Ruth Bader Ginsburg: The Supreme Court Justice Who Can Do More Push-Ups Than You

Ginsburg receiving Woman of the Year 2012 awardGinsburg receiving Woman of the Year 2012 award

While Michelle Obama and Paul Ryan are famous for their sculpted biceps, there is another member of Washington's power elite you might not want to challenge to an arm wrestling match. The sparrow-like Supreme Court Justice, Ruth Bader Ginsburg told the Washington Post she cranks out an impressive number of push-ups during her twice-weekly workout sessions with personal trainer, Bryant Johnson."Now I'm up to 20..." she said.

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Johnson, a six-foot-tall, 206-pound former Army reservist who spent three years in Kuwait with the Special Forces, doesn't hold back with the 100-pound octogenarian who barely clears the five-foot mark. No knees-on-the-ground "girlie" push-ups for her. Ginsburg dutifully performs two sets of ten plank-style traditional push-ups at the end of each hour-long workout.

"Exercise is the great equalizer. It doesn't matter what size, shape or color you are," Johnson told the Post. "A push-up is a push-up, no matter how you look at it." Johnson also trains Justice Elena Kagan who has reportedly shaped up and shed some weight since taking the bench.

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Push-ups are a classic measure of basic physical strength—and in our couch potato culture, many people can't achieve even one. In a study of middle-schoolers carried out by East Carolina University, three-quarters of the girls tested, and nearly half of the boys, couldn't perform a single push-up. They are also a good indicator of how you will fare if you tumble. "If you can't do a single push-up," James Ashton-Miller, director of the biomechanics research laboratory at the University of Michigan, pointed out in an interview with the New York Times, "it's going to be difficult to resist that kind of loading on your wrists in a fall."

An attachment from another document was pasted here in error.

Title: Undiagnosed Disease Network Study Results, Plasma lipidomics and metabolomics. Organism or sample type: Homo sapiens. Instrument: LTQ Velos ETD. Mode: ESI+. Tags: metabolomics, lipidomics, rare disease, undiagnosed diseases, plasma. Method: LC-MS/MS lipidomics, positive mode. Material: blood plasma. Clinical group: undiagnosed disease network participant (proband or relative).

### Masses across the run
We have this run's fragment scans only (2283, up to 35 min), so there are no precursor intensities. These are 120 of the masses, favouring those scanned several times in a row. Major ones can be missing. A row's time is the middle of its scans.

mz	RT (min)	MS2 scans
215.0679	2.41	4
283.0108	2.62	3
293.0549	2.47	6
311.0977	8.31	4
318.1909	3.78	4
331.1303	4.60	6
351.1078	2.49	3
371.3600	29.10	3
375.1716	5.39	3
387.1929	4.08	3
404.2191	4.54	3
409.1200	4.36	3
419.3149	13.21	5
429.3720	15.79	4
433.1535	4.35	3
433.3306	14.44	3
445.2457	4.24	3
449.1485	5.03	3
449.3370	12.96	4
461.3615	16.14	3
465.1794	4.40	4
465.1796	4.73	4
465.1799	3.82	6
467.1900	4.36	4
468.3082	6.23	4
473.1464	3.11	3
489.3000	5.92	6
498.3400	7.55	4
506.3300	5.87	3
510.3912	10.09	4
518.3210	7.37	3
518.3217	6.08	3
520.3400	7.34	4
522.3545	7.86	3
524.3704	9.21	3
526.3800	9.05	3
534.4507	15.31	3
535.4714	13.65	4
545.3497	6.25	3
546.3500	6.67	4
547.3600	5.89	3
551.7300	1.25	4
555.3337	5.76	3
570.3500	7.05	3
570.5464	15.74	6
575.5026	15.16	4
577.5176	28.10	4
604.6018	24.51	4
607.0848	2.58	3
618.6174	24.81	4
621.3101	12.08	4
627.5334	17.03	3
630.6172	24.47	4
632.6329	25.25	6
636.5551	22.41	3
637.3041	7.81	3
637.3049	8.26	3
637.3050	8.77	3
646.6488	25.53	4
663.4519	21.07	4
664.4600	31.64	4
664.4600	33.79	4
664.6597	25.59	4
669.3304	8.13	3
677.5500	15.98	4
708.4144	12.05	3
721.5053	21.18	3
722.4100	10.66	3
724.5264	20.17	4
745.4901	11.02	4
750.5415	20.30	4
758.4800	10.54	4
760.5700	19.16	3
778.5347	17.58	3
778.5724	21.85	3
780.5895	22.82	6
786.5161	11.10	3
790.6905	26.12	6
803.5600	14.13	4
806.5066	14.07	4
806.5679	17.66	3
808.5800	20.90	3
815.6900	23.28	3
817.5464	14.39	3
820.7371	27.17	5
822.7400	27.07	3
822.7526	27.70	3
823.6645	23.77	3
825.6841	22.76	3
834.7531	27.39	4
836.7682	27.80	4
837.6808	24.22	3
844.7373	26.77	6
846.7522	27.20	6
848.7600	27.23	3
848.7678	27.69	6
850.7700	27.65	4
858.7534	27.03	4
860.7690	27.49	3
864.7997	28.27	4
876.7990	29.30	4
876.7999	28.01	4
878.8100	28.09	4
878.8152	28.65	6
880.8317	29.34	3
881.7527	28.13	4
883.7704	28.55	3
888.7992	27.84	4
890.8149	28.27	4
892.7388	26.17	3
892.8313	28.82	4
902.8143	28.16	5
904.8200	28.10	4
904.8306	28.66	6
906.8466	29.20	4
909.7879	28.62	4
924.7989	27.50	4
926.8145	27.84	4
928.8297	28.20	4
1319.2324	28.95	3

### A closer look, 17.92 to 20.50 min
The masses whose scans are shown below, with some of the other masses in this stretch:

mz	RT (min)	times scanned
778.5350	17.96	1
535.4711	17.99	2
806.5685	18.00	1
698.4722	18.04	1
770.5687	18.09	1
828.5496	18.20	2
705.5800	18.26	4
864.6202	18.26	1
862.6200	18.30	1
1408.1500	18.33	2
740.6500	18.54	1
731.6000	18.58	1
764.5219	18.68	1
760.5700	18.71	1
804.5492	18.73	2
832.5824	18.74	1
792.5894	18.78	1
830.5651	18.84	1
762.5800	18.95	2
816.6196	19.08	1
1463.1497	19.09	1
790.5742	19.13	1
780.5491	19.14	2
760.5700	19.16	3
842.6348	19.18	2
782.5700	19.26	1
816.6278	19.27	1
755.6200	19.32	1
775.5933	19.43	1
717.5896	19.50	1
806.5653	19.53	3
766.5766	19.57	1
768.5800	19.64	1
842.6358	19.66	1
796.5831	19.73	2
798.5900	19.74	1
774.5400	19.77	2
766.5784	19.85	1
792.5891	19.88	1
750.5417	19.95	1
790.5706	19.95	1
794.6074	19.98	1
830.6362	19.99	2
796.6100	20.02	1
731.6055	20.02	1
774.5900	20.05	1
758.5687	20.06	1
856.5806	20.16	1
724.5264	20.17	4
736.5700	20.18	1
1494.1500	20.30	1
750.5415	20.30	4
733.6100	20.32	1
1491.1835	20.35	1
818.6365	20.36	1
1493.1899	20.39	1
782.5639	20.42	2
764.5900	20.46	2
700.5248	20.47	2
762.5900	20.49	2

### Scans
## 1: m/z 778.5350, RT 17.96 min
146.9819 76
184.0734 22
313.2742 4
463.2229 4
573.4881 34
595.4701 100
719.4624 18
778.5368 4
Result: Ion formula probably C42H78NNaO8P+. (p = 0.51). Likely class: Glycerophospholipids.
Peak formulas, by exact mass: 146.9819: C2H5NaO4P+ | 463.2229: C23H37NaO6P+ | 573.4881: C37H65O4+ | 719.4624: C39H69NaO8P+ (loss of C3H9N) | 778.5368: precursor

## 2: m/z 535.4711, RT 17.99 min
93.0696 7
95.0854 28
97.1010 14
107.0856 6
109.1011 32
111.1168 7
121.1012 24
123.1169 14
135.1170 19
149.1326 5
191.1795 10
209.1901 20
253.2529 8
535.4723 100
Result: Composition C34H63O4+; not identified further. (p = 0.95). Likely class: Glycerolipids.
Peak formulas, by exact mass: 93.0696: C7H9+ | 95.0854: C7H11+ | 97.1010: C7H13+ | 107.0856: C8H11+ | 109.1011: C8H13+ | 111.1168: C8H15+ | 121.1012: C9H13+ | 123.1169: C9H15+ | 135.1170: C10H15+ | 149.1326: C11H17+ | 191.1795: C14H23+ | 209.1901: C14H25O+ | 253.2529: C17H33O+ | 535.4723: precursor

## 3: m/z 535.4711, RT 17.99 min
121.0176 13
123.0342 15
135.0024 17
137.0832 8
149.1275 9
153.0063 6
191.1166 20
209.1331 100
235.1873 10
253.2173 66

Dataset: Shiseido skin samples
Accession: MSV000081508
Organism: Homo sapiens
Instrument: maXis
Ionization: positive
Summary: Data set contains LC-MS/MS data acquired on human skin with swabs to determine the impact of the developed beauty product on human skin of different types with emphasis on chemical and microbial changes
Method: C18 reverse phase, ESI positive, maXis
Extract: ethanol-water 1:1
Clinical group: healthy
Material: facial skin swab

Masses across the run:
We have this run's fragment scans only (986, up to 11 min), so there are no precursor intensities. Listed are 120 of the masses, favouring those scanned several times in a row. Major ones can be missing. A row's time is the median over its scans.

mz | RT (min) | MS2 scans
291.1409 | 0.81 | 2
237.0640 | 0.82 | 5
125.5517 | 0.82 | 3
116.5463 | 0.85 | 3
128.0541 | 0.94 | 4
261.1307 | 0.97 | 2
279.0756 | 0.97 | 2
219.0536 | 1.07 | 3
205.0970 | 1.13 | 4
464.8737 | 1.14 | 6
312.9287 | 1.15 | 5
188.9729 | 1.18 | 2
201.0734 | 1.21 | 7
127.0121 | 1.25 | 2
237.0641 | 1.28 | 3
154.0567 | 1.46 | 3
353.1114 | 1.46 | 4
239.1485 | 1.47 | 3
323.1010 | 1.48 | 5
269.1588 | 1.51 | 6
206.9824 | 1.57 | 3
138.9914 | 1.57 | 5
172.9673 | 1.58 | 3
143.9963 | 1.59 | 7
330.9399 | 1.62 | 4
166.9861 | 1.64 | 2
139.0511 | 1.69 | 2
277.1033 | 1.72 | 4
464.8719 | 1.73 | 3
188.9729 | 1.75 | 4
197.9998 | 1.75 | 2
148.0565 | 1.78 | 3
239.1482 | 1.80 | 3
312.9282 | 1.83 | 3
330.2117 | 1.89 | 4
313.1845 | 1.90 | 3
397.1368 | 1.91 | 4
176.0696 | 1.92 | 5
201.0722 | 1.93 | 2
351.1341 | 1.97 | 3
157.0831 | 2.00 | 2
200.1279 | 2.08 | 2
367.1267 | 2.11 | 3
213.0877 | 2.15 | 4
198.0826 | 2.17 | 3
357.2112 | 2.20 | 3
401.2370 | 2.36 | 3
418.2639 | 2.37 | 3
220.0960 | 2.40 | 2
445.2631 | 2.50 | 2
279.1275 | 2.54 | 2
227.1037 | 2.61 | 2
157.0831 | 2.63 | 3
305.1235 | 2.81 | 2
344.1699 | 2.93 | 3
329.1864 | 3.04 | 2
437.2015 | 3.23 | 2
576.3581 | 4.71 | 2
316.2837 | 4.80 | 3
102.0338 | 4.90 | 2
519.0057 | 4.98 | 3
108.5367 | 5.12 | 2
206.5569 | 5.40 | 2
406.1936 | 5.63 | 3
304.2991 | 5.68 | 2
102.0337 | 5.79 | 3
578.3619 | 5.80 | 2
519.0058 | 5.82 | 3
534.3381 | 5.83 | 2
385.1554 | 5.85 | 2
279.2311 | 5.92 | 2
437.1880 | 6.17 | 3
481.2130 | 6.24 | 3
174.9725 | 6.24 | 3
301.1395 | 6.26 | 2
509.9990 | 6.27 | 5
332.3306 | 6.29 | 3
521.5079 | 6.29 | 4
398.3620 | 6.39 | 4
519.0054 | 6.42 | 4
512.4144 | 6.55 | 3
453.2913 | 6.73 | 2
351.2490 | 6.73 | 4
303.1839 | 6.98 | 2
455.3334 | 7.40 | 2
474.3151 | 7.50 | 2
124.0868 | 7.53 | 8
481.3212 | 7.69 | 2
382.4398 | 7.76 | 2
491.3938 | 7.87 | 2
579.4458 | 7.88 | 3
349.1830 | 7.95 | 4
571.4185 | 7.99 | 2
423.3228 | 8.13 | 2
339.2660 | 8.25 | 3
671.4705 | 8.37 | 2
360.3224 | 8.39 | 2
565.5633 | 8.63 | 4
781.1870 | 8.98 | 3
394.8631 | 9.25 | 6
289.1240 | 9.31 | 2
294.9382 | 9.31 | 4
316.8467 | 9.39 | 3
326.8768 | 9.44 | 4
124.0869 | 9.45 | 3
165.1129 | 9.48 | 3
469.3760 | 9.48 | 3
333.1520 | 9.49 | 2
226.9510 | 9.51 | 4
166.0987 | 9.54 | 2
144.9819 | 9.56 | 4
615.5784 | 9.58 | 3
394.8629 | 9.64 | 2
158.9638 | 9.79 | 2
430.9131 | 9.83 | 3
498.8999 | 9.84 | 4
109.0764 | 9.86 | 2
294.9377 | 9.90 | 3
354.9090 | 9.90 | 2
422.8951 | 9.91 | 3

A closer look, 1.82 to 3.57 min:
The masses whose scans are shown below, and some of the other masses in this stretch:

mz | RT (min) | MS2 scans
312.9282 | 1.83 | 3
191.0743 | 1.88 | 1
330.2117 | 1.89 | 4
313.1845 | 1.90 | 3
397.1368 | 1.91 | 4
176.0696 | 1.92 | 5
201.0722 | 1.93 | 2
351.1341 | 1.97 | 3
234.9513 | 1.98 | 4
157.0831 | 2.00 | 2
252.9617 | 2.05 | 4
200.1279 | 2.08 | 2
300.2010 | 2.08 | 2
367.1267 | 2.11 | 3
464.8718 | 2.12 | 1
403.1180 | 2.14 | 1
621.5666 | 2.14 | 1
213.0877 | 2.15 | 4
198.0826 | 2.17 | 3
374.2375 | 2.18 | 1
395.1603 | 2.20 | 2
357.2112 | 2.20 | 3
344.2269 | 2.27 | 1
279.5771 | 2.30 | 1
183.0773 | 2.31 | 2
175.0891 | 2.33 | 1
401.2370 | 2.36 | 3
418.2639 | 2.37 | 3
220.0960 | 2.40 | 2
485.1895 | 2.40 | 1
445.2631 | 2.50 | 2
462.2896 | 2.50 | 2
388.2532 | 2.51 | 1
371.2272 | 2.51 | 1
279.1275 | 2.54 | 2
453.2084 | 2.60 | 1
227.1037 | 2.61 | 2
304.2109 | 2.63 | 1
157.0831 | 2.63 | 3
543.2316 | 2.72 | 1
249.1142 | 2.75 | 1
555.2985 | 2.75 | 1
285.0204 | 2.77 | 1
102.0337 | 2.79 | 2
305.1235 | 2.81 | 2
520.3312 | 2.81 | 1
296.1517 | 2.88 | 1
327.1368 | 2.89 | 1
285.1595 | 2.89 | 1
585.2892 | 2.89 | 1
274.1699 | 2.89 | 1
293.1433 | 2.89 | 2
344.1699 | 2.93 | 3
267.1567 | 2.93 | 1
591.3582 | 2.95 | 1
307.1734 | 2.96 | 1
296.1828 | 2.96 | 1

Ginsburg herself only began exercising regularly after a serious health scare. In 1999, she was treated for colon cancer. Radiation and surgery took a toll on her body leaving her weak and frail, and her husband Martin (who passed away in 2010), encouraged her to hire a personal trainer. "When I started, I looked like a survivor of Auschwitz," she told the Post. The Justice credits her workouts for helping her through a second battle with cancer (pancreatic). "I never thought I'd be able to do any of this," she said. "I attribute my well-being to our meetings twice a week. It's essential."

Over the last year, other famous and infamous political animals have publicly shown off their push-up prowess. Paula Broadwell, whose extramarital affair with General David Petraeus led to his resignation as Director of the CIA, handily beat Jon Stewart on The Daily Show in a push-up contest to benefit wounded veterans. She cranked out 60 without breaking a sweat (to his huffing and puffing 38). And in February, Michelle Obama squared off against Ellen Degeneres in another televised push-up contest. The First Lady skunked Degeneres 25 to 20. Impressive. But factoring in Ginsburg's age (she just turned eighty on March 15), she wins the real gold medal.  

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